A Visit to The Vignelli Center for Design Studies at RIT

12.14.12 | By
A Visit to The Vignelli Center for Design Studies at RIT

One of the highlights of last month’s trip to Rochester Institute of Technology (RIT) was The Vignelli Center for Design Studies.

Melamine dishes for Heller

Massimo and Lella Vignelli, who founded Vignelli Associates in the 1970, have designed some of the most iconic graphics, signage, packaging and products known in the world of design. Some are classics, like their Heller melamine dinnerware (pictured above) or their 2003 Heller chair, are well-known by many.

Other iconic designs that have become staples in our everyday lives were also designed by the Vignellis. For example, the National Parks Service maps and materials or the New York Subway system signage and subway diagram. Also, the Bloomingdale’s logo and “big brown bag” we’ve all come to know and love. Oh, yeah, and the Knoll logo. Bam. This guy (and his amazing wife) are ubiquitous.

The Vignelli Center for Design Studies is unique in that not only is it a museum of Massimo and Lella’s many many designs, but it houses all of their design archives, which Massimo has requested be used as teaching tools for design students and visiting designers. Essentially, he wanted a place where his legacy could live on without becoming extinct; he didn’t want his drawings and prototypes to sit in some dark museum basement but rather he wanted others to learn from them. Therefore, students have access to the archives, and teachers can use blueprints and drawings and sketches in their courses.

Sketches for book pages: detail. The level of detail in these book sketches is mind-blowing.

Sketches for book pages

A selection of Vignelli furniture sits on the bright second floor

I got a peek at the archives myself, and I was pretty impressed with the vast amount of stuff – from prototypes, to boxes of defunct dishware, blueprints, drawings, sketches, plans, and even a collection of the Vignellis’ clothing patterns. Yes, they designed clothing, too! I hear that there’s going to be a fashion show some time next year, too.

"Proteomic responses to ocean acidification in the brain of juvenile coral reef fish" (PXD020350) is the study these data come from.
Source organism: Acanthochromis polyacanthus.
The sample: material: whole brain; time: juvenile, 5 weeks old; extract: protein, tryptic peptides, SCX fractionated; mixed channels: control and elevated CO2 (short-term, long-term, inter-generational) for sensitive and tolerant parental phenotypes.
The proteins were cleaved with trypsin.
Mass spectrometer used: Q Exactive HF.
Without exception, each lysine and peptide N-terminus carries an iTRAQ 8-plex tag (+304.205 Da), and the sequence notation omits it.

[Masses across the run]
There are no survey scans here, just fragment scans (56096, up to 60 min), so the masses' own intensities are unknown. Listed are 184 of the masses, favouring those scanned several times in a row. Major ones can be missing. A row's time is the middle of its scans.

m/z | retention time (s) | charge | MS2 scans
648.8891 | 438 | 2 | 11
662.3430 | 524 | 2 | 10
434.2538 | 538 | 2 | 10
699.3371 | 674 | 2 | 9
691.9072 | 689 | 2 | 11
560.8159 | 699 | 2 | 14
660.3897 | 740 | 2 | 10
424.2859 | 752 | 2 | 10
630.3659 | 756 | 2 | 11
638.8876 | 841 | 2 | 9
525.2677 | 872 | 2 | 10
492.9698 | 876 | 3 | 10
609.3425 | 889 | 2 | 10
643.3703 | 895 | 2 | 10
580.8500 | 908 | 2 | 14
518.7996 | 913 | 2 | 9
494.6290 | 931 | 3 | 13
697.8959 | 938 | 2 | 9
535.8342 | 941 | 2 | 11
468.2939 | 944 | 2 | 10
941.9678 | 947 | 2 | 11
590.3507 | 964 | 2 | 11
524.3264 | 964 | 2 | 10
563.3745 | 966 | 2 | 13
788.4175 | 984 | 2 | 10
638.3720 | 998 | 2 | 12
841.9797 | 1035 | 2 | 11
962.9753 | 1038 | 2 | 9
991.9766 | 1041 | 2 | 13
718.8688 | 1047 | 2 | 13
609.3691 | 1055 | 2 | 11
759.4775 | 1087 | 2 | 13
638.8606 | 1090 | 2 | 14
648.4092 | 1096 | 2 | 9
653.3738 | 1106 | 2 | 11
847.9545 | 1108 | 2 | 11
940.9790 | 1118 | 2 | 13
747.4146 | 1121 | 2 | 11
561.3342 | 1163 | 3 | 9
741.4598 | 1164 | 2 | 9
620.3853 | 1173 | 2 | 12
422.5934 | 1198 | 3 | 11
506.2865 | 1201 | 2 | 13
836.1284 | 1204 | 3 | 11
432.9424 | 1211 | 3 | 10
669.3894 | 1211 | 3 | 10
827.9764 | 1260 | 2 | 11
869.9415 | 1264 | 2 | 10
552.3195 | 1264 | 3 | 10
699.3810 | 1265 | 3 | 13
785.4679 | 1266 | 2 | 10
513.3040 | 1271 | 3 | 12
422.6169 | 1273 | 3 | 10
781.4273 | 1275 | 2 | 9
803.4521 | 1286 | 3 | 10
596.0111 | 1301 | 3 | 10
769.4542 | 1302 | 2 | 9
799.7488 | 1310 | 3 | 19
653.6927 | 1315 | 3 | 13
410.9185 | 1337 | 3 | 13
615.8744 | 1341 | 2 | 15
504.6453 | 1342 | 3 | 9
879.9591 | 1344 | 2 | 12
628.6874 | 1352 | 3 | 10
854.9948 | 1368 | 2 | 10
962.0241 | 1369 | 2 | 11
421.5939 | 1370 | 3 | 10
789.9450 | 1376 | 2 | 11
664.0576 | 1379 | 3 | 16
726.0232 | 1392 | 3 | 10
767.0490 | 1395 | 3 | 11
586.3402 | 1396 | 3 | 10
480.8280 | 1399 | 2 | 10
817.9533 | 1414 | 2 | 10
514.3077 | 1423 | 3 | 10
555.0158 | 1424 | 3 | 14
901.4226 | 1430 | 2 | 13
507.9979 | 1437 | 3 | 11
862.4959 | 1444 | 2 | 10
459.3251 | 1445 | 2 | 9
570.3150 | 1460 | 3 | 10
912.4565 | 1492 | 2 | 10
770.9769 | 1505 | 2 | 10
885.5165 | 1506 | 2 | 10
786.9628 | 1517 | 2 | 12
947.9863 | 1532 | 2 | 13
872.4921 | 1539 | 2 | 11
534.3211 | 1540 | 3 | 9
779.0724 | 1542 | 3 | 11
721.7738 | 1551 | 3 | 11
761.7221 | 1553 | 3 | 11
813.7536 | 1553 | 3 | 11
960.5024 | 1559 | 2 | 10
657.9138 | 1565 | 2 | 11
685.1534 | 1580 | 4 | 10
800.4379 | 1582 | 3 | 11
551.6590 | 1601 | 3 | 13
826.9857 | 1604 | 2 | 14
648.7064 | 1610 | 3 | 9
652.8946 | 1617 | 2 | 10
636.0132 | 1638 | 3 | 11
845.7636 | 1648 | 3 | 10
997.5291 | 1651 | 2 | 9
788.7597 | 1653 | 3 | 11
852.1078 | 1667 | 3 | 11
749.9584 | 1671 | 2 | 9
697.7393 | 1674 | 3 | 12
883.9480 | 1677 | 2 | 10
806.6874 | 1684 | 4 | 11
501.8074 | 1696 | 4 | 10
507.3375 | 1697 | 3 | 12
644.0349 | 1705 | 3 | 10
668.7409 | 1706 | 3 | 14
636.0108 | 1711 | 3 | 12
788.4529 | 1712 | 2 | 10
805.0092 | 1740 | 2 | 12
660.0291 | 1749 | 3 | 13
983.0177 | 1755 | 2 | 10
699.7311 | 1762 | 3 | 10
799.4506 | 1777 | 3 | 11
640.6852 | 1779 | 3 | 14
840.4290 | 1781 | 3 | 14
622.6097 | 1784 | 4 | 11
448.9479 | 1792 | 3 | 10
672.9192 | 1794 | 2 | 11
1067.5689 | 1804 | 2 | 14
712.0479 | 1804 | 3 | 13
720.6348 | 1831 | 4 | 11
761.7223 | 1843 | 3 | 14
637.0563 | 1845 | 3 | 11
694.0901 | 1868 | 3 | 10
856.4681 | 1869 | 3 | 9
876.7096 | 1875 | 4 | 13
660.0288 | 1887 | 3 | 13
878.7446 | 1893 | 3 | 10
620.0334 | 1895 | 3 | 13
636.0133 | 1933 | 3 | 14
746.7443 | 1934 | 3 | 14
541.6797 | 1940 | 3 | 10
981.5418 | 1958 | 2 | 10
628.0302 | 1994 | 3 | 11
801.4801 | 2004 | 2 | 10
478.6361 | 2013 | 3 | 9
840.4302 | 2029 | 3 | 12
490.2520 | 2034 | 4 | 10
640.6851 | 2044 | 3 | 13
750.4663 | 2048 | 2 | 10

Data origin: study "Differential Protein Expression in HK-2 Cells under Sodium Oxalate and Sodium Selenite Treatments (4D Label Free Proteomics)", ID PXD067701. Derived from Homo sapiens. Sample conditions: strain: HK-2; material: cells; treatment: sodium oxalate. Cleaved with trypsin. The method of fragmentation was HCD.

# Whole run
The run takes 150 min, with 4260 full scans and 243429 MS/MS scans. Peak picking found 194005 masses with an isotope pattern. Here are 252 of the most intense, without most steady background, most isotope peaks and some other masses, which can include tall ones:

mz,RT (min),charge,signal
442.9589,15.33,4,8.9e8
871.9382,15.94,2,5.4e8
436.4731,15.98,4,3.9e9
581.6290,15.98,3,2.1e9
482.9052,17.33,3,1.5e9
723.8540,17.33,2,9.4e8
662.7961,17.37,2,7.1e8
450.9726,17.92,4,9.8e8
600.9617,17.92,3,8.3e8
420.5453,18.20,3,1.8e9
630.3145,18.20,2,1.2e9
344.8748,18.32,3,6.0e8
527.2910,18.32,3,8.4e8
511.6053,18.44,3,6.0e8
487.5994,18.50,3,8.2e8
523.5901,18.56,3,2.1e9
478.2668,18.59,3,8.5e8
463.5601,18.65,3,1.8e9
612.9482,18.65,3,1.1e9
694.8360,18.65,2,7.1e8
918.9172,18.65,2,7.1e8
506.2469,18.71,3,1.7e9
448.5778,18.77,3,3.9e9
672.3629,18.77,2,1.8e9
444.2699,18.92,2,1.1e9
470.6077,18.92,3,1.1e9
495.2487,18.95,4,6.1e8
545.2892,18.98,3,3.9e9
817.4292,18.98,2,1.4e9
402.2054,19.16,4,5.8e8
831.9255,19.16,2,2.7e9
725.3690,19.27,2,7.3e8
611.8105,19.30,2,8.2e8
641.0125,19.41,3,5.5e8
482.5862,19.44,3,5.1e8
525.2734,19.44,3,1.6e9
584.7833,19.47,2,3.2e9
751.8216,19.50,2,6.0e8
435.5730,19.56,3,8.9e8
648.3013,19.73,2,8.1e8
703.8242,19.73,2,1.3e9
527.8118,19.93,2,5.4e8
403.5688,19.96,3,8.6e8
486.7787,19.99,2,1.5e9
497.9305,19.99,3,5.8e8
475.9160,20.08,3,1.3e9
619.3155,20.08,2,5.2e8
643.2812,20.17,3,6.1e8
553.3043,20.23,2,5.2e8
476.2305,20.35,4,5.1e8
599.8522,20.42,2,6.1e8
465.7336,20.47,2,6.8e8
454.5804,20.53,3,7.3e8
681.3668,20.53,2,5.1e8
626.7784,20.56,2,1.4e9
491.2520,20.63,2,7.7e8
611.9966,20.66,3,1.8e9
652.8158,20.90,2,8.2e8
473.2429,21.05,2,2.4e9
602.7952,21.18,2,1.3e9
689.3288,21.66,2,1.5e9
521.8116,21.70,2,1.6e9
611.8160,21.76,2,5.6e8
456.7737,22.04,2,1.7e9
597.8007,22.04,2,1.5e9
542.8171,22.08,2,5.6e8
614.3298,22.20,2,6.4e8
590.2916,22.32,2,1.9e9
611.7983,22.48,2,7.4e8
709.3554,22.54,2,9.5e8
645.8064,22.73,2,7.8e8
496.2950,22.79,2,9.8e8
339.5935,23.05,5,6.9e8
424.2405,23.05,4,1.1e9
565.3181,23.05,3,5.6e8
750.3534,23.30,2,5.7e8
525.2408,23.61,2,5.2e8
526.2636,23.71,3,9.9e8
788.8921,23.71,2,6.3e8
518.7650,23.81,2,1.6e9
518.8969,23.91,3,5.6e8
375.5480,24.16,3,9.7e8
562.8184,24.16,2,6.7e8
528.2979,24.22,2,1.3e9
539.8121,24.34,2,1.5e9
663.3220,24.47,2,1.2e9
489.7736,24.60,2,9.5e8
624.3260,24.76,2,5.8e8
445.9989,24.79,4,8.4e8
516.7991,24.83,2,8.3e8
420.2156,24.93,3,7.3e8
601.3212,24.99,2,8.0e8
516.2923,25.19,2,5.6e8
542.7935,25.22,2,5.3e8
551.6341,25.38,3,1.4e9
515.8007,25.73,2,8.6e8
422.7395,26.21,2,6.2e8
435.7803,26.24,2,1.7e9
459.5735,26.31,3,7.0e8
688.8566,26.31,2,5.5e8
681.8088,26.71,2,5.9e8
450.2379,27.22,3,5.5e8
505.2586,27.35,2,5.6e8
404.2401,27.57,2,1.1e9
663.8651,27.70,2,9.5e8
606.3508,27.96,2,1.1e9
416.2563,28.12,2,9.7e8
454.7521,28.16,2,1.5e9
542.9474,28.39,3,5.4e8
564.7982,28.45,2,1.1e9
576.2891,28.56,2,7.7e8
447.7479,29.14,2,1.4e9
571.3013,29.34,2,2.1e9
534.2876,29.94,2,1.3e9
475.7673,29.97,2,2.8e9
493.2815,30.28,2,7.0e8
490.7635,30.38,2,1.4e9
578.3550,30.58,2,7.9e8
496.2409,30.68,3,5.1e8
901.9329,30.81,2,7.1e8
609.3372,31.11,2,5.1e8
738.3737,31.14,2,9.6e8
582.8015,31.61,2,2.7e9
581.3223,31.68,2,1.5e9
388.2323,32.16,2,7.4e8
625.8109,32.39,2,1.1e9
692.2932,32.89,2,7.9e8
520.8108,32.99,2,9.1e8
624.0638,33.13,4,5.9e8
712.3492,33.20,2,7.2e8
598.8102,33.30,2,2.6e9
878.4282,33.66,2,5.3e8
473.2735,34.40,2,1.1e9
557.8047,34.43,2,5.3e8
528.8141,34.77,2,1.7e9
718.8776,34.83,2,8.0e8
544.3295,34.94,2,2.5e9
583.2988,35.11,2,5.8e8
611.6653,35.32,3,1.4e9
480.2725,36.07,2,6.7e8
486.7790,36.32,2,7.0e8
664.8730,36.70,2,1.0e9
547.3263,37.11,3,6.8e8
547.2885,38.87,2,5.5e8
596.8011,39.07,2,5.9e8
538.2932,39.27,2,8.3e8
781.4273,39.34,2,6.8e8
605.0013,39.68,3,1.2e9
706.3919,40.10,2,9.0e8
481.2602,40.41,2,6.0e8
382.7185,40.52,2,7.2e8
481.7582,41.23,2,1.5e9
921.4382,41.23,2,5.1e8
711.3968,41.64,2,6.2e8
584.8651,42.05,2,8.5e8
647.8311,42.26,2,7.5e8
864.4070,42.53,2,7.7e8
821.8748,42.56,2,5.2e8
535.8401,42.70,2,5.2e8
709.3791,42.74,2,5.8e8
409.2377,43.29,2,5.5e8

Don’t think I didn’t want to grab these and run!

I love how these lockers are so nicely numbered. I feel like everywhere I turned, I could see Massimo’s touch and attention to detail – right down to the floor tiles. In fact, he didn’t quite like how the drawer labeling looked so he began drawing his own set of Bodoni letters!

We’re not quite sure what this is all about, but we hope to find out!

In the spirit of using the process of design as teaching, the Vignelli Center staff will also be acquiring designs from soup to nuts to use in exhibitions and also as teaching tools. This collection, known as Product Timecapsule, has acquired the Clipt Chair by Jeff Miller, from his sketches to a model to various prototypes and even a factory mold, as well as Cory Grosser’s Airline 009 chair for the Disney Signature Collection. Their most recent donation is the 1969 Molar chair by Rochester local (and living legend) Wendell Castle.

Clipt chair mold

Clipt chair sketches

The RIT Industrial Design department organized a project last year called “Activating the (Vignelli) Archive” where each student was assigned a particular group of processes from the Vignelli’s cache. They were asked to research the context of those artifacts in order to inspire a contemporary idea, seeded by these items. Although the Vignelli Center is just two years old, they students are already putting it to good use.

Jaime Derringer, Founder + Executive Editor of Design Milk, is a Jersey girl living in SoCal. She dreams about funky, artistic jewelry + having enough free time to enjoy some of her favorite things—running, reading, making music, and drawing.